Starting pitchers to sign after Feb. 1 since 2012

Pitcher Signing date ERA WHIP Innings K/9 BB/9 First-half ERA Second-half ERA
Pitcher Signing date ERA WHIP Innings K/9 BB/9 First-half ERA Second-half ERA
Edwin Jackson 2/2/12 4.03 1.22 189.2 8.0 2.8 3.73 4.38
Chris Young* 3/26/12 4.15 1.35 115 6.3 2.8 3.41 4.50
Roy Oswalt* 5/30/12 5.80 1.53 59 9.0 1.7 4.72 7.30
Jonathan Sanchez 2/6/13 11.85 2.42 13.2 9.9 5.3 11.85 N/A
Joe Saunders 2/12/13 5.26 1.60 183 5.3 3.0 4.24 6.98
Jon Garland 3/24/13 5.82 1.59 68 4.2 3.0 5.82 N/A
Kyle Lohse 3/25/13 3.35 1.17 198.2 5.7 1.6 3.67 2.92
Roy Oswalt* 5/2/13 8.63 1.79 32.1 9.5 2.5 7.64 9.82
Jason Hammel 2/1/14 3.47 1.12 176.1 8.1 2.2 3.01 4.31
Bronson Arroyo 2/7/14 4.08 1.29 86 5.7 2.4 4.08 N/A
A.J. Burnett 2/12/14 4.59 1.41 213.2 8.0 4.0 3.83 5.82
Erik Bedard* 2/14/14 4.76 1.49 75.2 7.6 3.4 4.76 N/A
Ervin Santana* 3/12/14 3.95 1.31 196 8.2 2.9 4.01 3.87
Scott Baker* 2/1/15 5.73 1.27 11 6.5 2.5 5.73 N/A
Chad Billingsley* 2/1/15 5.84 1.65 37 3.6 1.9 6.75 0.00
Kyle Kendrick 2/3/15 6.32 1.53 142.1 5.1 2.8 5.94 7.32
James Shields 2/9/15 3.91 1.33 202.1 9.6 3.6 4.01 3.78
Brandon Beachy* 2/21/15 7.88 2.00 8 5.6 6.8 6.75 9
Mat Latos 2/9/16 4.89 1.49 70 5.4 3.9 4.62 6.52
Yovani Gallardo* 2/24/16 5.42 1.59 118 6.5 4.7 5.82 5.18
Alfredo Simon 3/17/16 9.36 2.05 58.2 6.0 4.8 9.45 8.44
Tim Lincecum* 5/20/16 9.16 2.37 38.1 7.5 5.4 6.85 12.89
Jason Hammel 2/6/17 5.29 1.43 180.1 7.2 2.4 5.04 5.57
Jeremy Guthrie 2/9/17 135.00 15.00 0.2 0.0 54.0 135.00 N/A
Travis Wood 2/14/17 6.80 1.73 94 6.2 4.3 6.06 7.19
Mat Latos* 2/16/17 6.60 1.80 15 6.0 4.8 6.60 N/A
Jered Weaver 2/18/17 7.44 1.49 42.1 4.9 2.6 7.44 N/A
Yu Darvish 2/10/18 4.95 1.43 40 11 4.7 4.95 N/A
Andrew Cashner 2/15/18 5.29 1.58 153 5.8 3.8 4.56 6.71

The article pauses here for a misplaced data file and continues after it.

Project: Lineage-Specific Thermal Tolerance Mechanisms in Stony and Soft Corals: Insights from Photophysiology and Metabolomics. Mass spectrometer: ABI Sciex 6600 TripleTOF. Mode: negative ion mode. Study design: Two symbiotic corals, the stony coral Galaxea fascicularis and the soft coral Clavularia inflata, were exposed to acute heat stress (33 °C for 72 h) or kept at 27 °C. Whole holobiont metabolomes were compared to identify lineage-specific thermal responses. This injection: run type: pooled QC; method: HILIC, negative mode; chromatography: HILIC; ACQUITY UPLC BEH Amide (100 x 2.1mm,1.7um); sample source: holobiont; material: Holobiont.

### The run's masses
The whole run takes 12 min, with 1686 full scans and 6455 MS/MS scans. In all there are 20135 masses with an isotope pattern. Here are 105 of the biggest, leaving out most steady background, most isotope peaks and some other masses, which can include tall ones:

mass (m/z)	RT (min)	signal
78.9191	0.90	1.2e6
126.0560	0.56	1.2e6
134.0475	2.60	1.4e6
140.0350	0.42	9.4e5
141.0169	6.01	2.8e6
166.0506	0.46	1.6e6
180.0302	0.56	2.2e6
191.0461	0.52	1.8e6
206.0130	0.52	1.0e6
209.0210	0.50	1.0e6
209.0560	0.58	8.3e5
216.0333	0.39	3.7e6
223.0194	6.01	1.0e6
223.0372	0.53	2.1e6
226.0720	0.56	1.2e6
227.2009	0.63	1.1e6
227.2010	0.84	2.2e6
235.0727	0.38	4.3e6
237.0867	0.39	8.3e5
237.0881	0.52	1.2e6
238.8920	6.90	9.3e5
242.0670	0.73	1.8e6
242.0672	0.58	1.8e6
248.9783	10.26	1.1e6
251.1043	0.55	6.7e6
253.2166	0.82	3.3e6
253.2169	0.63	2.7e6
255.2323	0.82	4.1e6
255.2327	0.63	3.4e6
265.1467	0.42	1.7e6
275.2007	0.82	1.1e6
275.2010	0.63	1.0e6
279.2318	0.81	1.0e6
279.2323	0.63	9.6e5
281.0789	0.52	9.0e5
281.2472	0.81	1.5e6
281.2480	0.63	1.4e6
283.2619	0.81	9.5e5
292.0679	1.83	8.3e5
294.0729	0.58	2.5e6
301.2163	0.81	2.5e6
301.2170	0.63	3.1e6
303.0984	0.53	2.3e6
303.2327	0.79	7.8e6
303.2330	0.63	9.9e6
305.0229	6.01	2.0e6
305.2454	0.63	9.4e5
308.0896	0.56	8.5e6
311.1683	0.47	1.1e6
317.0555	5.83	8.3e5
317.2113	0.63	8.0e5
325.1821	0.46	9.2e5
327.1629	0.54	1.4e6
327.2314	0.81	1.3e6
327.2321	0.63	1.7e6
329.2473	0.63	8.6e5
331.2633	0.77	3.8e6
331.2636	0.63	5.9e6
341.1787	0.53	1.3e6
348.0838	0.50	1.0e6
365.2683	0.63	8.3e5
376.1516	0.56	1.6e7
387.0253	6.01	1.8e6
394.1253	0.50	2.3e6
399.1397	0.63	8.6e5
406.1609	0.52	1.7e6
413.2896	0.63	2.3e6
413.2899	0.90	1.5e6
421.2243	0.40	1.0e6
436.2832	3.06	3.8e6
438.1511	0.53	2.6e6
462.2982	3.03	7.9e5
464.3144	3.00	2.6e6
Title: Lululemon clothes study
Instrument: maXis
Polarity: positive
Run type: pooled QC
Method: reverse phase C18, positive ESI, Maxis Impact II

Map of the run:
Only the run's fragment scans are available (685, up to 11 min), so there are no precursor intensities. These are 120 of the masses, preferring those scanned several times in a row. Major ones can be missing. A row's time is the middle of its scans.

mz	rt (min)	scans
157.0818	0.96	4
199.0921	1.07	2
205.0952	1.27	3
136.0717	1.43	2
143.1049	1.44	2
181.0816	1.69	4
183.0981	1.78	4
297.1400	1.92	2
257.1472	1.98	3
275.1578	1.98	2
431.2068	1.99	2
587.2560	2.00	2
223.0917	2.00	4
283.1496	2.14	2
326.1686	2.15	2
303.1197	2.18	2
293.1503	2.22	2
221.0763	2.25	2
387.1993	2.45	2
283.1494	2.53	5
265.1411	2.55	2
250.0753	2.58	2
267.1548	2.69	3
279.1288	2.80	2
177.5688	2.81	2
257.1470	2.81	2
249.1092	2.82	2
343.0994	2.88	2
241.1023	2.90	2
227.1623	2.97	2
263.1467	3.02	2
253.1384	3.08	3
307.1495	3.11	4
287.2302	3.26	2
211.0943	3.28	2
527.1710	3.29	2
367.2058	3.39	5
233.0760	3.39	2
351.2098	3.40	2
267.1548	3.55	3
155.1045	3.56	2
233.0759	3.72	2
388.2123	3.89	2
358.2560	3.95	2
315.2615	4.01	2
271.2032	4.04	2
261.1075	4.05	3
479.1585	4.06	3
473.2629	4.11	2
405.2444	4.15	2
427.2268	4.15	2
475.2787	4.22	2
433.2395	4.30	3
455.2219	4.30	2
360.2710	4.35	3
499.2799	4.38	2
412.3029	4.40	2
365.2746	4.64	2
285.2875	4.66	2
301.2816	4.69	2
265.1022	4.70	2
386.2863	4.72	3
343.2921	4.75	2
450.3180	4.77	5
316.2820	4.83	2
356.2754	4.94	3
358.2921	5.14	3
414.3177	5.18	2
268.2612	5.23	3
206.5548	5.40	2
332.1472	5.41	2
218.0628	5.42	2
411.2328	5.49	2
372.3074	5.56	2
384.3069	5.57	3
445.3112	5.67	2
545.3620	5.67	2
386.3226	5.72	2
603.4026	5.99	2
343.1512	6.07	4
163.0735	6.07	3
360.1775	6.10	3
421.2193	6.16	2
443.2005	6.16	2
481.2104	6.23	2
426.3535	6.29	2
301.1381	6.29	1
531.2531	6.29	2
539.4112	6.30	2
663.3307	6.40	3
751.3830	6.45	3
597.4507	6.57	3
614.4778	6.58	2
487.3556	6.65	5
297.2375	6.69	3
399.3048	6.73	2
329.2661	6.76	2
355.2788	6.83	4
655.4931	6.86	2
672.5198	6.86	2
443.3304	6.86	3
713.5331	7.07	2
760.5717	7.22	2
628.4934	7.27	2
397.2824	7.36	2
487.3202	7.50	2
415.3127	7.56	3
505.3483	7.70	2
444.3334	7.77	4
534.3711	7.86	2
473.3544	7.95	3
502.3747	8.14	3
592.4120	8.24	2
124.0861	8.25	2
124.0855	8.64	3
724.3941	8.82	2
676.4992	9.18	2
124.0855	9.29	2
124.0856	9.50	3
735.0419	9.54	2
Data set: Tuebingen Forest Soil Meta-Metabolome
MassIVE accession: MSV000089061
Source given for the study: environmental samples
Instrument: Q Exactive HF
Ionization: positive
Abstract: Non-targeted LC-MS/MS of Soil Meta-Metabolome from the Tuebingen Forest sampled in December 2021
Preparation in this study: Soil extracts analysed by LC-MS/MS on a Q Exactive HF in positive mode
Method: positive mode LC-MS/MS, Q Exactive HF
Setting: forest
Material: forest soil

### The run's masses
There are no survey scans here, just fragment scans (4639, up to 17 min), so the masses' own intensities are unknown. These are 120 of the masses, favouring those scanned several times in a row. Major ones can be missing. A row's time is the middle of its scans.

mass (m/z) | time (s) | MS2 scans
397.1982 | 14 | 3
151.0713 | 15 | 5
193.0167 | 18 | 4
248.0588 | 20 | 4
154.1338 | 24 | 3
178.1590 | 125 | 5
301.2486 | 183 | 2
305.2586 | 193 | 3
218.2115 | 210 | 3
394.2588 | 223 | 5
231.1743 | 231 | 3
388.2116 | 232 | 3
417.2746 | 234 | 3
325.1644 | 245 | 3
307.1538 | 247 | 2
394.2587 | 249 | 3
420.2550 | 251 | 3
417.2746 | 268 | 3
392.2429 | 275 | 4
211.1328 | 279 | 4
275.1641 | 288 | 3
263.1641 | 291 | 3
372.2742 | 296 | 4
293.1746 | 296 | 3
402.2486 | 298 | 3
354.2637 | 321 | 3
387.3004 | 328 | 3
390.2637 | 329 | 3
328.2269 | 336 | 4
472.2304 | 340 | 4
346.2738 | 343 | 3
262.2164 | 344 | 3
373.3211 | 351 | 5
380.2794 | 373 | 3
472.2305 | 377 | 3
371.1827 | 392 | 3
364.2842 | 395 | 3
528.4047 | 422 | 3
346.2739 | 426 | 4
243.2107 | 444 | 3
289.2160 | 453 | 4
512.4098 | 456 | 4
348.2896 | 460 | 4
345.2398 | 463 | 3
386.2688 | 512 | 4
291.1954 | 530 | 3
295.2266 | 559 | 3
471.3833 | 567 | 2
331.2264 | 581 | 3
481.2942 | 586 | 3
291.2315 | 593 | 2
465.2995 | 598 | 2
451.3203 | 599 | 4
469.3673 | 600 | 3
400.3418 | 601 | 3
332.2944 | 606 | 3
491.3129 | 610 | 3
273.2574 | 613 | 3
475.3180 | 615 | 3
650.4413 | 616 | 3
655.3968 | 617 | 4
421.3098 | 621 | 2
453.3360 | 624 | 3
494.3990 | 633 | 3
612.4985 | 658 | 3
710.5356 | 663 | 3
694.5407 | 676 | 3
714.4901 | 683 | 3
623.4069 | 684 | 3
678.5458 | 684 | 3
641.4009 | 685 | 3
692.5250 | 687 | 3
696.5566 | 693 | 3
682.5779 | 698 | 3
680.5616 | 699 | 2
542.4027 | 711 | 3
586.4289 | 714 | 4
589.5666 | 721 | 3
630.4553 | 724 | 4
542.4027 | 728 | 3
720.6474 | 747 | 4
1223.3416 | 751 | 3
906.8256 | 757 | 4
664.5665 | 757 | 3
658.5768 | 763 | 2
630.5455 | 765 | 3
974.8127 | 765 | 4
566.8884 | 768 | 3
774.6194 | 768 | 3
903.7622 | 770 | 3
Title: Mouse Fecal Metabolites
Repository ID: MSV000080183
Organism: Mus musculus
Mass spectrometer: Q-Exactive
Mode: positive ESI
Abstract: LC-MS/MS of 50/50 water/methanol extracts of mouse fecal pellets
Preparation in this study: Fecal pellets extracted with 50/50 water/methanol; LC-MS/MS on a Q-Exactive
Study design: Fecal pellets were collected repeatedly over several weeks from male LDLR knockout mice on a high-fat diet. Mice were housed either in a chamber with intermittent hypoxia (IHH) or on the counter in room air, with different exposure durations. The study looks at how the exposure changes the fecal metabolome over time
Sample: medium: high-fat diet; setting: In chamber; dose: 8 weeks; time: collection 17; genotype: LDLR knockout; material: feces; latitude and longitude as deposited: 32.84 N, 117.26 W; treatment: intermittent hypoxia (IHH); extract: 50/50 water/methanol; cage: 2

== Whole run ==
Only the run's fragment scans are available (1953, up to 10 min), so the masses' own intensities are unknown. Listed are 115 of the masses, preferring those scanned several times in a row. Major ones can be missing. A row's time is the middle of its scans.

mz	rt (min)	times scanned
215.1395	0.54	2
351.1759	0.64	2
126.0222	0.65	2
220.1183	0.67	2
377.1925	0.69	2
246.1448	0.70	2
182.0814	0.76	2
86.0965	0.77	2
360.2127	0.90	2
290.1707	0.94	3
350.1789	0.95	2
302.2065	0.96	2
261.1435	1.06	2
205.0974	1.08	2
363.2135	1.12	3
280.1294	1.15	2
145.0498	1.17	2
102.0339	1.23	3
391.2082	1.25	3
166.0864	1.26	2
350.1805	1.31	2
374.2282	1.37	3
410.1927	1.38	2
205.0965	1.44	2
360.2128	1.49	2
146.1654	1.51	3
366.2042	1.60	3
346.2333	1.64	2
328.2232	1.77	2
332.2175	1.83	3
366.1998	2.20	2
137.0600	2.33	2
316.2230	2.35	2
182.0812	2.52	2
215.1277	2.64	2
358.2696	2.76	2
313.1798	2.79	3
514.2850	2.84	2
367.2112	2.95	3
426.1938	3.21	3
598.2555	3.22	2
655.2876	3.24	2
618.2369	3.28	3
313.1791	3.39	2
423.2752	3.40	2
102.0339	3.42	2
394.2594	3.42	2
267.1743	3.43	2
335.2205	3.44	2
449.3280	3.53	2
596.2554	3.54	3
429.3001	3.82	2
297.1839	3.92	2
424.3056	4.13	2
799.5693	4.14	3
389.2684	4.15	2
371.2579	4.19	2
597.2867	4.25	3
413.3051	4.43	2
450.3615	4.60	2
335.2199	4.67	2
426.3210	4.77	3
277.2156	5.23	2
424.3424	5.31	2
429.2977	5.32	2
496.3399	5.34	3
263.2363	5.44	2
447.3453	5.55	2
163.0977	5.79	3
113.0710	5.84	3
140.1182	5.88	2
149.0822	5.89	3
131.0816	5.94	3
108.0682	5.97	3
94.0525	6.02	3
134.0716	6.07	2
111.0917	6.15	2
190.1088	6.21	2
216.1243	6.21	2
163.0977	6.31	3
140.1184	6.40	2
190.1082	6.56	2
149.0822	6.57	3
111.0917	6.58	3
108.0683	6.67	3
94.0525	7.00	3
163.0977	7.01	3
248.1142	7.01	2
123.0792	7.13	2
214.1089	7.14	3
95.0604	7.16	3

Jaime Garcia 2/15/18 5.82 1.54 82 8.0 4.8 6.10 4.95
Wade Miley* 2/15/18 2.57 1.22 80.2 5.6 3.0 2.38 2.60
Jason Vargas* 2/16/18 5.77 1.41 92 8.2 2.9 8.60 3.81
Anibal Sanchez 2/17/18 2.83 1.08 136.2 8.9 2.8 2.60 3.04
Chris Tillman 2/19/18 10.46 2.21 26.2 4.4 5.7 10.46 N/A
Francisco Liriano 2/23/18 4.58 1.50 133.2 7.4 4.9 4.67 4.45
Lance Lynn 3/10/18 4.77 1.53 156.2 9.2 4.4 5.22 4.13
Jake Arrieta* 3/11/18 3.96 1.29 172.2 7.2 3.0 3.23 5.04
Jeremy Hellickson* 3/17/18 3.45 1.07 91.1 6.4 2.0 3.29 3.81
Trevor Cahill* 3/18/18 3.76 1.19 110 8.2 3.4 3.10 4.37
Clay Buchholz* 3/19/18 2.01 1.04 98.1 7.4 2.0 2.56 1.66
Alex Cobb* 3/20/18 4.90 1.41 152.2 6.0 2.5 6.41 2.56
Brett Anderson* 3/22/18 4.48 1.28 80.1 5.3 1.5 6.08 3.81
* = Pitchers who appeared in the minor leagues before making their regular-season debuts

As you can see from the data, there are basically two types of starting pitchers who have found success in the recent past after signing with a team in February or later: those who have signed in very early February and those who have gone down to the minors to continue getting ramped up after the regular season started. Almost every time that a starter has signed with a team after camp has opened and headed north with the big-league club for Opening Day, he’s struggled immensely.

Now, it is worth pointing out that most starting pitchers around the majors simply aren’t that great, regardless of when they sign. There’s a reason that “The Opener” is spreading like a wildfire around baseball, and teams are so desperate that for starting pitching that, for example, the Nationals gave Patrick Corbin a six-year, $140 million deal after he had one truly great season and Anibal Sanchez two years and $19 million after he had the bounce-backiest of bounce-back seasons. And until a couple years ago, the guys who remained on the free-agent market into the spring were generally just pitchers who had struggled to get offers until teams got to camp and recognized a clear need or suffered an injury to an expected contributor, with maybe a stray money-hungry Boras client or two included in the group each year. With most of the late signees being guys that almost no one wanted, there was clearly a decent expectation that they’d struggle. Obviously, as the free-agent market has transformed, the pool of players available at this time of year has changed, too, and there are now greater expectations for the late signees. Among the pitchers listed here, there were 15 who signed on February 1 or later in 2018, up from five in 2017, four in ’16, five each in ’15, ’14, and ’13, and three in ’12. But the underlying trend remains the same: starting pitchers generally struggle when they sign in February or beyond.